Discussion about choosing sexting apps:

What apps are participants using for sexting and why? What safety concerns do you have choosing an app and what safety features do you like about your app? What are you concerned about?

Use apps that are:

  • Encrypted
  • Password protectable
  • Prevent saving and screenshots
  • Where messages can be deleted

Assessing SMS and MMS. SMS and MMS do not offer any of these features. See Activity: What is a phone? How does mobile communication work? For more information SMS and MMS and surveillance.

Hands-on activities:

Facilitator, this activity is an opportunity for participants to practice safety strategies recommended by contributing trainers to the FTX Safety Reboot. Select whatever activities are most appropriate for your context. Some others to consider:

  • Encrypting and password protecting a device
  • Removing identifying information from photos and mobiles
  • Set up a secure separate email address and phone number

Share this list of tasks with participants and instruct them to practice these tips in small groups, using each other and the internet to answer questions.

Hands-on with images

  • Practice taking photos without your face visible
  • Try to cover identifying features of your body, like tattoos, birthmarks etc.
  • Use Exif editors to clear a photo’s metadata, geotag etc.
  • Use apps to blur out face, tattoos etc.

Hands-on with devices and apps

  • Choose and install a secure app
  • Set a password on your applications
  • Know how to delete and save chats
  • Know how to delete images from your device

Shareback - 10 min

How was that for you?

  • What did you do?
  • Prompt participants to share media if they are willing.
  • What was hard, what was easy? What were you surprised about?
  • Where did you look for information when you had questions?

Additional Resources

Luchadoras' Sexting Workshop – moments of sexting like lead up, during, after. Storage and sharing, Shifting consent and consent in all these moment.

Trainers Notes As deleting images from apps and devices is a bit more complicated, here are some specific instructions to support participants to “Know how to delete images from your device” (last updated May 2019): Knowing how to delete images from your device requires understanding how to do this in your app memory and also knowing the location of where your images are stored in your mobile phone. On IoS devices this more opaque as you don't have access to files aside from the apps where the files are created. This also depends on whether or not you are using the chat apps to take photos, or you are preparing photos in advance (using the mobile phone's camera app).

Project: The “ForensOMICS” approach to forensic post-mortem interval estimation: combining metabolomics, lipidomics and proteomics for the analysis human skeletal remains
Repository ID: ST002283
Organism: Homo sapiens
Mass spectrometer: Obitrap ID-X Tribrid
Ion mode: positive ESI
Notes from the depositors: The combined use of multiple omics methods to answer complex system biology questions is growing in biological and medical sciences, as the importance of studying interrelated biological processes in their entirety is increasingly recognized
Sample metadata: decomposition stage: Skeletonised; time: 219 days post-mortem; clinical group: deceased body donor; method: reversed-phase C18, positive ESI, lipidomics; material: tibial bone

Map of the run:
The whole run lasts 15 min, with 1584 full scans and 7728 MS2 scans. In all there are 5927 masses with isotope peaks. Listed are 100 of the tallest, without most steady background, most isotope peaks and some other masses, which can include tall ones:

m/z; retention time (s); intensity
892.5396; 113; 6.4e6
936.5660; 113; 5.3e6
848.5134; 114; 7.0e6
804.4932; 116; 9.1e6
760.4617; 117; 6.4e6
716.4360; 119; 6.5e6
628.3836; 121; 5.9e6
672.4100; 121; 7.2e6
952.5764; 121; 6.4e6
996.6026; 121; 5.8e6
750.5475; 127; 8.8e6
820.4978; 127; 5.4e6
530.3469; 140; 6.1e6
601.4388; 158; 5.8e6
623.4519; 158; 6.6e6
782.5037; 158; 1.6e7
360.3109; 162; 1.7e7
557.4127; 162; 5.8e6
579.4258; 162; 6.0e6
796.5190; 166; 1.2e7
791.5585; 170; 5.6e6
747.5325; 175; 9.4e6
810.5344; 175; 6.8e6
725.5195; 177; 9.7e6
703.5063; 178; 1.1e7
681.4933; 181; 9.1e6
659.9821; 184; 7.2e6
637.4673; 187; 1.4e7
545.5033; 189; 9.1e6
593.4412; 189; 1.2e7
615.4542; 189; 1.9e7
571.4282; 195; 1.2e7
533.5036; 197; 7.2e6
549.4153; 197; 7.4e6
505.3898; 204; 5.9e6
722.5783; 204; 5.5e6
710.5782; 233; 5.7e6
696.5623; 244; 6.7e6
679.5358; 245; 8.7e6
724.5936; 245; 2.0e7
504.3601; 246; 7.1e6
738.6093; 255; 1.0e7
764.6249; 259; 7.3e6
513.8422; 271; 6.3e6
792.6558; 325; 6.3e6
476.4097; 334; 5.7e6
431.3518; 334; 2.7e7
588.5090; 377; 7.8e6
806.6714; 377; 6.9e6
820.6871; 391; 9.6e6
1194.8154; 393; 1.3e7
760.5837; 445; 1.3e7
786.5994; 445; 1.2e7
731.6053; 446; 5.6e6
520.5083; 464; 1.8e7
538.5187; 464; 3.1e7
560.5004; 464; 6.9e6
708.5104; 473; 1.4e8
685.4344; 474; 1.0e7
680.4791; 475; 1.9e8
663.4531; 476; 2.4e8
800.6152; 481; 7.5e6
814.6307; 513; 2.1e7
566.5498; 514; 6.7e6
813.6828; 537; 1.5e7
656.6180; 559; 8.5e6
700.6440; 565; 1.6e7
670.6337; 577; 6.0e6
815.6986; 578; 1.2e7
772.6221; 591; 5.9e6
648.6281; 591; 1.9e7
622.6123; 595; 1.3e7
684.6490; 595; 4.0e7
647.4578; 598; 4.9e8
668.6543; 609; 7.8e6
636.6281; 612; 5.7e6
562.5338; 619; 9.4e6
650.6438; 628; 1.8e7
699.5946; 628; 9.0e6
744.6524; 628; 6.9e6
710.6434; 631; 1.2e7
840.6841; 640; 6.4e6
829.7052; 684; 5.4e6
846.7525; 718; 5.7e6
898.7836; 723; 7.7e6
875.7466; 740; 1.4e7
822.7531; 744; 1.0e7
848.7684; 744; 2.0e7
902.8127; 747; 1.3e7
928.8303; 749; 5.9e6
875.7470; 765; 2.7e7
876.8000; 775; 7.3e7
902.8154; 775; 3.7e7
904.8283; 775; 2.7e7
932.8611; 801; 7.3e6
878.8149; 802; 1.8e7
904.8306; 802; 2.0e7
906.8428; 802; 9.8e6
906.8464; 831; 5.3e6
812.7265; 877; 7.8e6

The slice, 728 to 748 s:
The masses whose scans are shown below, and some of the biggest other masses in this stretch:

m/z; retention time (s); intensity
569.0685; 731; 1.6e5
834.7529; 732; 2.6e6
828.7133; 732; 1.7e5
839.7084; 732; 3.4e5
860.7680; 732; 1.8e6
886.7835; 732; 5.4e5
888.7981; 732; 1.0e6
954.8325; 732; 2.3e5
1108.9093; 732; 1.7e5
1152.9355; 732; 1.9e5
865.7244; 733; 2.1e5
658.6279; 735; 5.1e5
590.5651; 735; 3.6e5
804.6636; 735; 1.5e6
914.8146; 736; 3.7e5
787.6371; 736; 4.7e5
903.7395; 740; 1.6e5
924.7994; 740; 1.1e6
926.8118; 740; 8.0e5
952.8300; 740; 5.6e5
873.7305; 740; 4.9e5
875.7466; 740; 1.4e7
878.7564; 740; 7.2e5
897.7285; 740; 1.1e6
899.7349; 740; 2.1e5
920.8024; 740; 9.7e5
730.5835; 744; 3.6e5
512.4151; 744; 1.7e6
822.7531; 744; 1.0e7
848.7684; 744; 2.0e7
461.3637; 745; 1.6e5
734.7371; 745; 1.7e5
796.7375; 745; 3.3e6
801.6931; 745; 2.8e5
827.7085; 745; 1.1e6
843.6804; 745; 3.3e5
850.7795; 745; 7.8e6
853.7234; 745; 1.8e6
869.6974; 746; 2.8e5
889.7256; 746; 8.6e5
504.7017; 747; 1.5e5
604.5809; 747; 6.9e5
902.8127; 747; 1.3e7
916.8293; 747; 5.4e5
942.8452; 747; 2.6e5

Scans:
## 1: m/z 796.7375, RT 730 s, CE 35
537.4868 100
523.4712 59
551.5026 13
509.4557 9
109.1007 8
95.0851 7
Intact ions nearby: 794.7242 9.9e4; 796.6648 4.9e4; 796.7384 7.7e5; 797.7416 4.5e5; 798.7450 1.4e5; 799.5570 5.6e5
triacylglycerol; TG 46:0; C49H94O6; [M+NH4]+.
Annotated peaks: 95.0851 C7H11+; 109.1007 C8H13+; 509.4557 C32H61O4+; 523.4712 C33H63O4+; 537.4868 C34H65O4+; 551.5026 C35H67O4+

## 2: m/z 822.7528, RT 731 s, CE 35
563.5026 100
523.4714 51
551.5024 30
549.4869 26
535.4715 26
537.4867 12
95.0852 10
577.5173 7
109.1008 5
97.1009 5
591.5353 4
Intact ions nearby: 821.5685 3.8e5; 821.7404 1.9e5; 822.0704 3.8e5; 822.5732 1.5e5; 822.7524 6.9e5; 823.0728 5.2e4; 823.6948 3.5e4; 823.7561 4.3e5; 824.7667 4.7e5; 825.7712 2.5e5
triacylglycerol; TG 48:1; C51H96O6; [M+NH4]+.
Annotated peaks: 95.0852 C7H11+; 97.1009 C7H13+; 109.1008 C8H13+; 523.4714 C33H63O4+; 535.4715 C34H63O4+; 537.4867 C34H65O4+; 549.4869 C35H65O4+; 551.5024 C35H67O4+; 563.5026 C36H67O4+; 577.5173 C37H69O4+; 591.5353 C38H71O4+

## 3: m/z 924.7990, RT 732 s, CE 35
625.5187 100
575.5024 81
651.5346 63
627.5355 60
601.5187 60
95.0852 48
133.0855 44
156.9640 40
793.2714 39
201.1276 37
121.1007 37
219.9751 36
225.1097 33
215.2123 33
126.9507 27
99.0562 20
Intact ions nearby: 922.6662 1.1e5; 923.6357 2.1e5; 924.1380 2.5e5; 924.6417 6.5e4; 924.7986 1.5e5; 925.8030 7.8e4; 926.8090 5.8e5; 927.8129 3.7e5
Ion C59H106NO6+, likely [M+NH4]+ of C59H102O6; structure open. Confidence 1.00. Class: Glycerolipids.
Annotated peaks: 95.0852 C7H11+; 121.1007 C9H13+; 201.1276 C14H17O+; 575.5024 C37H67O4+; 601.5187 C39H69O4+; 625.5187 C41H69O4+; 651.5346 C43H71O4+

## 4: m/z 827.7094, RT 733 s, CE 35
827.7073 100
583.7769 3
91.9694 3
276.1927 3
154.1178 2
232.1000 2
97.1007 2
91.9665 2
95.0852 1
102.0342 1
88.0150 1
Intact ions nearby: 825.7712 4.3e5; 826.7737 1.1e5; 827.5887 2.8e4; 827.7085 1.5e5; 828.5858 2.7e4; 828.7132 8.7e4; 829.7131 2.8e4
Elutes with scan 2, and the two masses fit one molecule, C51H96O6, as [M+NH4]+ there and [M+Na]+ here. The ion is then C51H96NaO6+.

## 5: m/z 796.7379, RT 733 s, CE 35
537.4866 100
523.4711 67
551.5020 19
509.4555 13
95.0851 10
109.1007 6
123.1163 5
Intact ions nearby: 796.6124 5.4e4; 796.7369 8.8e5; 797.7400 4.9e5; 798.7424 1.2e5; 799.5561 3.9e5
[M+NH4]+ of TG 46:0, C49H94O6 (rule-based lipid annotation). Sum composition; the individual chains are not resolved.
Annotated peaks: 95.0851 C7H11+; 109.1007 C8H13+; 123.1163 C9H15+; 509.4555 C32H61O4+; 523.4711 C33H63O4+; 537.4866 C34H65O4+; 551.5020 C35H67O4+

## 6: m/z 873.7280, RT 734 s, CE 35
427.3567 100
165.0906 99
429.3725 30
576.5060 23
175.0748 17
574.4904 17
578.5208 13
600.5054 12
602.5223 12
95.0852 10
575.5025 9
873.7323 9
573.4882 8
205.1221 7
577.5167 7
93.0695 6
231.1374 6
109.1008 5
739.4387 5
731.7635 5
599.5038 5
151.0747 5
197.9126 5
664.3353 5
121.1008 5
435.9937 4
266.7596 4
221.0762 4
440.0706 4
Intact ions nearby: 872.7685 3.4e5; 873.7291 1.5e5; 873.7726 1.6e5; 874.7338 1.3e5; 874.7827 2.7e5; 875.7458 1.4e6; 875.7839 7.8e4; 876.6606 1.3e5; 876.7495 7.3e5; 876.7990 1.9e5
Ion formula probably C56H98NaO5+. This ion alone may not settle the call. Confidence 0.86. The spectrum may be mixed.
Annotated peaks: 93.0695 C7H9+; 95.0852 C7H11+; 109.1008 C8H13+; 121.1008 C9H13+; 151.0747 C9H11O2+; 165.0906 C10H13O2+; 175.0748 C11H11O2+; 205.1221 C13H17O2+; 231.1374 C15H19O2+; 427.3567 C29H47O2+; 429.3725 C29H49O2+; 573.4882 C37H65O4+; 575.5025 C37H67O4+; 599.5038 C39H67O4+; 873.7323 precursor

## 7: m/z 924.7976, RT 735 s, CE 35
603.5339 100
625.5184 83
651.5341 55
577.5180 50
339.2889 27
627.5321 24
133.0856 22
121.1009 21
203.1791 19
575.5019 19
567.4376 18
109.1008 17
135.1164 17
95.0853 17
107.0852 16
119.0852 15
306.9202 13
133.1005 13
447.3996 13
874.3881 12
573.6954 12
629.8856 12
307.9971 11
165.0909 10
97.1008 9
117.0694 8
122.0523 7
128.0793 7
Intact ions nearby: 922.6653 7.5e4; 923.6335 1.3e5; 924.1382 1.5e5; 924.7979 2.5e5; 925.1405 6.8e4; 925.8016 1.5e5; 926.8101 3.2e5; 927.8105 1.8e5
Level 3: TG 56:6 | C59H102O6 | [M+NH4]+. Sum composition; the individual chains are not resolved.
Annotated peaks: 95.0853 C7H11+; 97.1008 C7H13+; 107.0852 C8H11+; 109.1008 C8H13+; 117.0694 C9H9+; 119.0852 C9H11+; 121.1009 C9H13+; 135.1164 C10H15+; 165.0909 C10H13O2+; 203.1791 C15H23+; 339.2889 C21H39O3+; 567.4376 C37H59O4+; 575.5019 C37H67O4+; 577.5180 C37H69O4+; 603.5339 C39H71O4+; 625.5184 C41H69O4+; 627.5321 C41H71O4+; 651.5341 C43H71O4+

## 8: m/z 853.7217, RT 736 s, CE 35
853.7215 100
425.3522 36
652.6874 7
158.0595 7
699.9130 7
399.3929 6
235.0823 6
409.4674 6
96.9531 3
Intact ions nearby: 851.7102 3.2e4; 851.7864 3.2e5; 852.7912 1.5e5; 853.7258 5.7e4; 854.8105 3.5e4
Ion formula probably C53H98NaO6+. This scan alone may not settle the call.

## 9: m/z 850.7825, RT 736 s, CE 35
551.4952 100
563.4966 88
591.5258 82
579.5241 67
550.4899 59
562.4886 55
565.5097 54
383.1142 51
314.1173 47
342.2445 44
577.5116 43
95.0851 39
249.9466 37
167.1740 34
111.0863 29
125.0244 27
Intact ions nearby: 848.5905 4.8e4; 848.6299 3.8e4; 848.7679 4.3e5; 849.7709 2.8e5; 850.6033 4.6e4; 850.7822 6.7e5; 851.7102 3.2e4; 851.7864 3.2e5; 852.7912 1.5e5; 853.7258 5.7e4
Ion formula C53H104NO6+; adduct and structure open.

For Telegram users, click on the header of a conversation, then look for Photos and Videos, you can delete images from there. This will delete the images from the Telegram app but if you had saved those images on another folder in your device, you will have to use a File Manager to do delete those. You can also look at and explore shared files with a specific user or a group.

On Signal, click on the header of a conversation. You will see thumbnails of Shared media. You can delete from there. Again, this will only delete the images / shared media on Signal, and if you had saved it elsewhere on your device, there will be a copy there. This also applies to who are sexting with.

For Android users, using a File Manager Removing media and images on Telegram: go to Internal Storage, and look for the Telegram folder >> Telegram Images / Telegram Video / Telegram Documents / Telegram Audio. Then delete the files in those folders. For Signal, if you save an image / media to away from Signal you can choose where to save it. Other places where your pictures / media could be: Internal Storage >> Pictures. You will generally get a directories (folders) that store your photos. By default, saved images from Signal get saved here.

Go back to this activity's main module (Mobile Safety)